The Kumba II Council in the Southwest Region and the Heist OP Den berg Council in Belgium have joined forces to strengthen the capacity of disabled persons in Kumba. The partnership is to enable persons with disabilities to engage in meaningful activities that would guarantee them a decent living and contribute to development.The partnership was announced on February 23 during a one-day capacity-building meeting that took place at the Kumba II Council Hall, grouping Kumba People Living with Disabilities, KUPEDA, and officials of the Community Empowering Movement for a Responsive Society; CEMREST.According to Belgian-based Cameroonian Missionary Priest, Frank Banyong, who represented the CEMREST at the session, the vision is to build the potentials of the disabled and aid them in realising their dreams.Banyong said, though with disabilities, such persons are created in the image and likeness of God and have potentials that can improve society.The priest said the partnership is not a money-spraying venture as people always assume, but that, in the end, whatever resources the Belgian Council will direct to the disabled, it would be because the physically challenged persons themselves would have proved their worth.Banyong appealed to the population to put all hands on deck to end all forms of stigmatisation associated with people with disabilities. He said a society can only enjoy the endowments of physically challenged persons if it focuses on what they can offer.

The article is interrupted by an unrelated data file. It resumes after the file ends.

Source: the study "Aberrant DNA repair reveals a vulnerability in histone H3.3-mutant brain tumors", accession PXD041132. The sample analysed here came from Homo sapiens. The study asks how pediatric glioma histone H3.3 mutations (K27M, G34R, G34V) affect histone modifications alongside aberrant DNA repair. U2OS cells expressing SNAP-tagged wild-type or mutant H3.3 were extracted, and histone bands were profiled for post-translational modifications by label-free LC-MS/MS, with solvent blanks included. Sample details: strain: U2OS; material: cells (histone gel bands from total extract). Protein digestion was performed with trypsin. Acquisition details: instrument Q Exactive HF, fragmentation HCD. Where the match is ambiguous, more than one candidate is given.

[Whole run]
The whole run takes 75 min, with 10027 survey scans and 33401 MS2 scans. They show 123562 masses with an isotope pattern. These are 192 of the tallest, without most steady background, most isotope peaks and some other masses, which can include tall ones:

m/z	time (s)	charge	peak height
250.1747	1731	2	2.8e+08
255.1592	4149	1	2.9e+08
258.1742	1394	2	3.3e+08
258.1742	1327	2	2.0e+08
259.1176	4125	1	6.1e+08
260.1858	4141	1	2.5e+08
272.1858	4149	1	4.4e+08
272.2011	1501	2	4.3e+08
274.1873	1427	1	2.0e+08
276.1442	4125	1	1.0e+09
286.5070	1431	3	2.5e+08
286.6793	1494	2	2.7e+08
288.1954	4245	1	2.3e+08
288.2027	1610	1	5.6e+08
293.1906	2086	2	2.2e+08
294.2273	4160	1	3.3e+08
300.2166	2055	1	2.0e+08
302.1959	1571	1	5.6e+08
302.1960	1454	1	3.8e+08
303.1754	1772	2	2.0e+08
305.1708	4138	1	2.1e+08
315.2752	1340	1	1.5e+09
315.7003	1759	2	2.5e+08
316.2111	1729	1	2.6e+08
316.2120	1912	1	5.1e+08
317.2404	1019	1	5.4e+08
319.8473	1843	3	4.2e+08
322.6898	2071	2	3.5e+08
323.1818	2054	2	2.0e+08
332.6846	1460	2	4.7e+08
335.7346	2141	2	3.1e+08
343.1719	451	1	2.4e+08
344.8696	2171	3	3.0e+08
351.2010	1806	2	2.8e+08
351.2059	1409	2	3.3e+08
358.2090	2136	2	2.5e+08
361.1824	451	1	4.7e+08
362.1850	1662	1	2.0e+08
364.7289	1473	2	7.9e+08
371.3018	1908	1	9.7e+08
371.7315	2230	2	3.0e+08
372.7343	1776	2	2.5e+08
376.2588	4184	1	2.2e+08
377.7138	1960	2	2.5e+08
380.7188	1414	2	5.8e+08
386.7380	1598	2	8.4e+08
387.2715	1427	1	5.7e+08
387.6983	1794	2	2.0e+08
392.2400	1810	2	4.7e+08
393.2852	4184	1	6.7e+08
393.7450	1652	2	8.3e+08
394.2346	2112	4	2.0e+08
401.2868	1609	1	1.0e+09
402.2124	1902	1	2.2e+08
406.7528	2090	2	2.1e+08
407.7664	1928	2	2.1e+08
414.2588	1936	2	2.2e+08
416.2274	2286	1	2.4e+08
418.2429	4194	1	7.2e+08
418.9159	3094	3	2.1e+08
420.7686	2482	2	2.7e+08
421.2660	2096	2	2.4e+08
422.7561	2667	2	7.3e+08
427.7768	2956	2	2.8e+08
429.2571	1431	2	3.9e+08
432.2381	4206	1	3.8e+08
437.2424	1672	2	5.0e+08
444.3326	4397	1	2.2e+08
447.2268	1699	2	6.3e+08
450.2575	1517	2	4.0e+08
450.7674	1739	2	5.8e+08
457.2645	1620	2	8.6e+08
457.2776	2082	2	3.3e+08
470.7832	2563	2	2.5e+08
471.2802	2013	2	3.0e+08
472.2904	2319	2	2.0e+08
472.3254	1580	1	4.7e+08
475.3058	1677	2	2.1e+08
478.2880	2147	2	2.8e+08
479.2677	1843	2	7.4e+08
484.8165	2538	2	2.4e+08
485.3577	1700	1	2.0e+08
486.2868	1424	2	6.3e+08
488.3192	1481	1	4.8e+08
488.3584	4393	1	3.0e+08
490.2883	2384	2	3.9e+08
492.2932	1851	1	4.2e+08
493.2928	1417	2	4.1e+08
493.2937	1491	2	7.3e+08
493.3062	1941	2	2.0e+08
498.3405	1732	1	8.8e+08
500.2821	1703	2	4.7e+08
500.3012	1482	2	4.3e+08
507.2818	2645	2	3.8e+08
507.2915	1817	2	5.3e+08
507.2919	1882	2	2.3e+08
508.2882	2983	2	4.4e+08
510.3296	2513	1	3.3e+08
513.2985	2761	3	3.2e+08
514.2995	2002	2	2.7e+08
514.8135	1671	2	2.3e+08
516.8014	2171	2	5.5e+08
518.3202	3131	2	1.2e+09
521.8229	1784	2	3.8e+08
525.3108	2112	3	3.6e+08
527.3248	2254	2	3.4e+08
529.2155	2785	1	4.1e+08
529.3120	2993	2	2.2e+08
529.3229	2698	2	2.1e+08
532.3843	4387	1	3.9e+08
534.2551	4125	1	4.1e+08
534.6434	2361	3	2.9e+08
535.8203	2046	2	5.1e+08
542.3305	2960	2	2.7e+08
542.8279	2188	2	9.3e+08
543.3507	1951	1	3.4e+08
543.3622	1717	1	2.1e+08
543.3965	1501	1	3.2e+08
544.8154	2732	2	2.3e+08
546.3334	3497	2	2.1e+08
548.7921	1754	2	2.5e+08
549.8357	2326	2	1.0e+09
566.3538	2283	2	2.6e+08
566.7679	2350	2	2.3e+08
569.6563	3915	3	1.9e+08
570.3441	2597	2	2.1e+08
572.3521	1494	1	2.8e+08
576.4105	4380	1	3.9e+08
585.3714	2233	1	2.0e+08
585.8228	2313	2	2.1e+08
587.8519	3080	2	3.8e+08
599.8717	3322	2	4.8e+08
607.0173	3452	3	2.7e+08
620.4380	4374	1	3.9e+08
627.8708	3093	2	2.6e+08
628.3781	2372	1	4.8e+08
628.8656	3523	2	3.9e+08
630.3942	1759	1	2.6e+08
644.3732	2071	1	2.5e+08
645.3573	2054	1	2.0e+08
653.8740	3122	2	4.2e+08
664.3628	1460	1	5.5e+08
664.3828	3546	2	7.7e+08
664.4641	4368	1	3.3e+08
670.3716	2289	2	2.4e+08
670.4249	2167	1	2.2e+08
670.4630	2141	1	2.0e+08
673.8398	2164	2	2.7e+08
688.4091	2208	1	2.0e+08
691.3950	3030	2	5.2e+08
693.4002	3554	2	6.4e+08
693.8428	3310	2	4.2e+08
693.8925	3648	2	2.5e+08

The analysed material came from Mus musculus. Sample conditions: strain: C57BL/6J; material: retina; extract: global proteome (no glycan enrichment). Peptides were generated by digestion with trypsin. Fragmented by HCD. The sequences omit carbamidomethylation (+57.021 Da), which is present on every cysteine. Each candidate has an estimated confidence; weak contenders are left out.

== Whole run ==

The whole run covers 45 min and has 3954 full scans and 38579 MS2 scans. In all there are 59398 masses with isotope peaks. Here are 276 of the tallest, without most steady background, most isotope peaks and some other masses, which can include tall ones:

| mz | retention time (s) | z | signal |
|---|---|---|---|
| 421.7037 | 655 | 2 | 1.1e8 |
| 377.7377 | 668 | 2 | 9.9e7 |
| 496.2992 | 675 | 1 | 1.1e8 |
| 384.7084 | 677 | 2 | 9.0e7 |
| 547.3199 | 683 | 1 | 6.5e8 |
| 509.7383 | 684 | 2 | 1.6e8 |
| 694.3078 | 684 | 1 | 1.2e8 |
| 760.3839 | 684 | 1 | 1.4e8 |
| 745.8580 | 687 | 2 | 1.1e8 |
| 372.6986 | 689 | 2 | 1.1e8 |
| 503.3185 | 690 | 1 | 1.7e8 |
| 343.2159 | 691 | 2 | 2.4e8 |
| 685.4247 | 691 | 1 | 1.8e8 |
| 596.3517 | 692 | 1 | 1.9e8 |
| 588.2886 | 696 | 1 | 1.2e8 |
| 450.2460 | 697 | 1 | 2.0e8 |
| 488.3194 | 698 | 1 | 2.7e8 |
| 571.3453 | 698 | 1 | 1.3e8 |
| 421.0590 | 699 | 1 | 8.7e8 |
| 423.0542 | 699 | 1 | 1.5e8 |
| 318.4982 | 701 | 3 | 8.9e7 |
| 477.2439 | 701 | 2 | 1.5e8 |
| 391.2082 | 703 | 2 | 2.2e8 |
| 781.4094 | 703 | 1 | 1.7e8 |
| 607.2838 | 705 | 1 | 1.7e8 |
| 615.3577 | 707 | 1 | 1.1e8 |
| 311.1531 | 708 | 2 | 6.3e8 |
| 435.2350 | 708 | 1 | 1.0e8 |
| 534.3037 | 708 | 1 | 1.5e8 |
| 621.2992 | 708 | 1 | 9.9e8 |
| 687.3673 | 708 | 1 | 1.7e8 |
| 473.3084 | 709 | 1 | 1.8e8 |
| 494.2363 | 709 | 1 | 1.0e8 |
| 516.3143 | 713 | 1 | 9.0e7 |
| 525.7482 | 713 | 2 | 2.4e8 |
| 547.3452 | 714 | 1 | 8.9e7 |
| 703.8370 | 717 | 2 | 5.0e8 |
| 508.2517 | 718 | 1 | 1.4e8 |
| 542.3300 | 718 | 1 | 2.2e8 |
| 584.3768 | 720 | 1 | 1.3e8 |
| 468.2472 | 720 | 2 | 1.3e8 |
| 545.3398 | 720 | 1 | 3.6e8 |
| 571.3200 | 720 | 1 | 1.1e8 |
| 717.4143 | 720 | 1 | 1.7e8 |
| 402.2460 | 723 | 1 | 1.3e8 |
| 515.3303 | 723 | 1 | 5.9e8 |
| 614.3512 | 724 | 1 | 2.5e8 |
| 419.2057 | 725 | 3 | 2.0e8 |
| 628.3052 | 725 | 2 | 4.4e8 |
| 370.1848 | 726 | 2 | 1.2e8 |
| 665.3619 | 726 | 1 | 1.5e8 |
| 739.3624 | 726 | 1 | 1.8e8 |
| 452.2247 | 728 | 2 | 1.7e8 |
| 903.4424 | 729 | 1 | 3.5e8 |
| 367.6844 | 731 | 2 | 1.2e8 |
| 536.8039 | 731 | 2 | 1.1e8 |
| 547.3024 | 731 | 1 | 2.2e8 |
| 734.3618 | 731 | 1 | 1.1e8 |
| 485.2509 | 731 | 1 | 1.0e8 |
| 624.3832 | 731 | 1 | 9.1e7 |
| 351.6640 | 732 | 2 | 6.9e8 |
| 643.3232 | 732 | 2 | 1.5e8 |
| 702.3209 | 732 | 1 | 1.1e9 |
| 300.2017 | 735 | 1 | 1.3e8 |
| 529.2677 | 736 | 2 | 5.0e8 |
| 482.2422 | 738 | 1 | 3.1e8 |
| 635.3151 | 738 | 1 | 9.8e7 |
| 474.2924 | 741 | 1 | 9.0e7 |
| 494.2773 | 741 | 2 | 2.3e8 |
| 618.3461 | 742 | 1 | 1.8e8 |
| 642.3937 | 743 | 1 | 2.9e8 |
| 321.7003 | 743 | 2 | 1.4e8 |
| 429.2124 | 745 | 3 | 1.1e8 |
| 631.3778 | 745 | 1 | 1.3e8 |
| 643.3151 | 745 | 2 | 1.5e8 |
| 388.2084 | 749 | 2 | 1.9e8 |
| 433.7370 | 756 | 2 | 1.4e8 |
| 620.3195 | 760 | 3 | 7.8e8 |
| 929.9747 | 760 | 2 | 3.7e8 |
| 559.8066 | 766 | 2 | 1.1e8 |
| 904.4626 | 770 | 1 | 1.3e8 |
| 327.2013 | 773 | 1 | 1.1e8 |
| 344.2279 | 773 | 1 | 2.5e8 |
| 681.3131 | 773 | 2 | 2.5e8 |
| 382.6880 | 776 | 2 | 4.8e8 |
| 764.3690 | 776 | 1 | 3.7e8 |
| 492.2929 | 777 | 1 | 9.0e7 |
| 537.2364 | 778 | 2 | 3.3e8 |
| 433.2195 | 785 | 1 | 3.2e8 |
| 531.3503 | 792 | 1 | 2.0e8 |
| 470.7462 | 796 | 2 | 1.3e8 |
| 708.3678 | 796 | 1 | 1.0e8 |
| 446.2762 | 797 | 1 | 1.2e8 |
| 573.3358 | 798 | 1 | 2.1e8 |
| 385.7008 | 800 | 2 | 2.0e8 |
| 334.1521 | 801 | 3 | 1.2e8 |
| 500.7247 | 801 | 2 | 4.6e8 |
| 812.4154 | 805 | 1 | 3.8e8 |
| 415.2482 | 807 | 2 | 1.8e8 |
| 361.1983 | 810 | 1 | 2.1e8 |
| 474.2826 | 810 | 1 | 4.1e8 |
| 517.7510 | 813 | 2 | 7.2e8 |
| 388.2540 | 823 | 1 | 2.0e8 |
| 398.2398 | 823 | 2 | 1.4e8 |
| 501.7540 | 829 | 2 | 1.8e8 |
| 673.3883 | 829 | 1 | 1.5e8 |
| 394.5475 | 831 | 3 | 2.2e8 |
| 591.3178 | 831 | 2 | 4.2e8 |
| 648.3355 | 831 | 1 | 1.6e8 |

Earlier, the Mayor of Kumba II, Martin Forcha Ndobegang, remarked that his Council has a lot to offer to the disabled, provided they are organised. The municipal authority stated that the situation of the disabled can only be improved upon if they have a sense of purpose, without which, profitable initiatives will hardly come their way.Despite announcing that his Council has exempted some disabled persons from paying torpor fare for occupying public space, the Mayor regretted that in some cases where financial incentives are given to such persons, they hardly ever make good use of it.
Stephen Nkeh, an official of the Social Welfare, observed that ever since the Mayor nurtured KUPEDA, there have been many changes. He challenged the disabled to sustain the opportunities put at their disposal but reminded the Mayor of the need to also consider other defenseless groups such as orphans and infected children.
One of the disabled persons, Oscar Musaka, said, despite being abandoned by his family because of his disability, he dreams of becoming a Mayor someday or to serve in a public office.
Another participant, Godwin Eboa Mulango, recounted how 10 years ago, he was using his brain and hands to refill engine oil in cars and trucks, but with the current shifts in technology, he wants to step up his knowledge and fit properly into the computer age.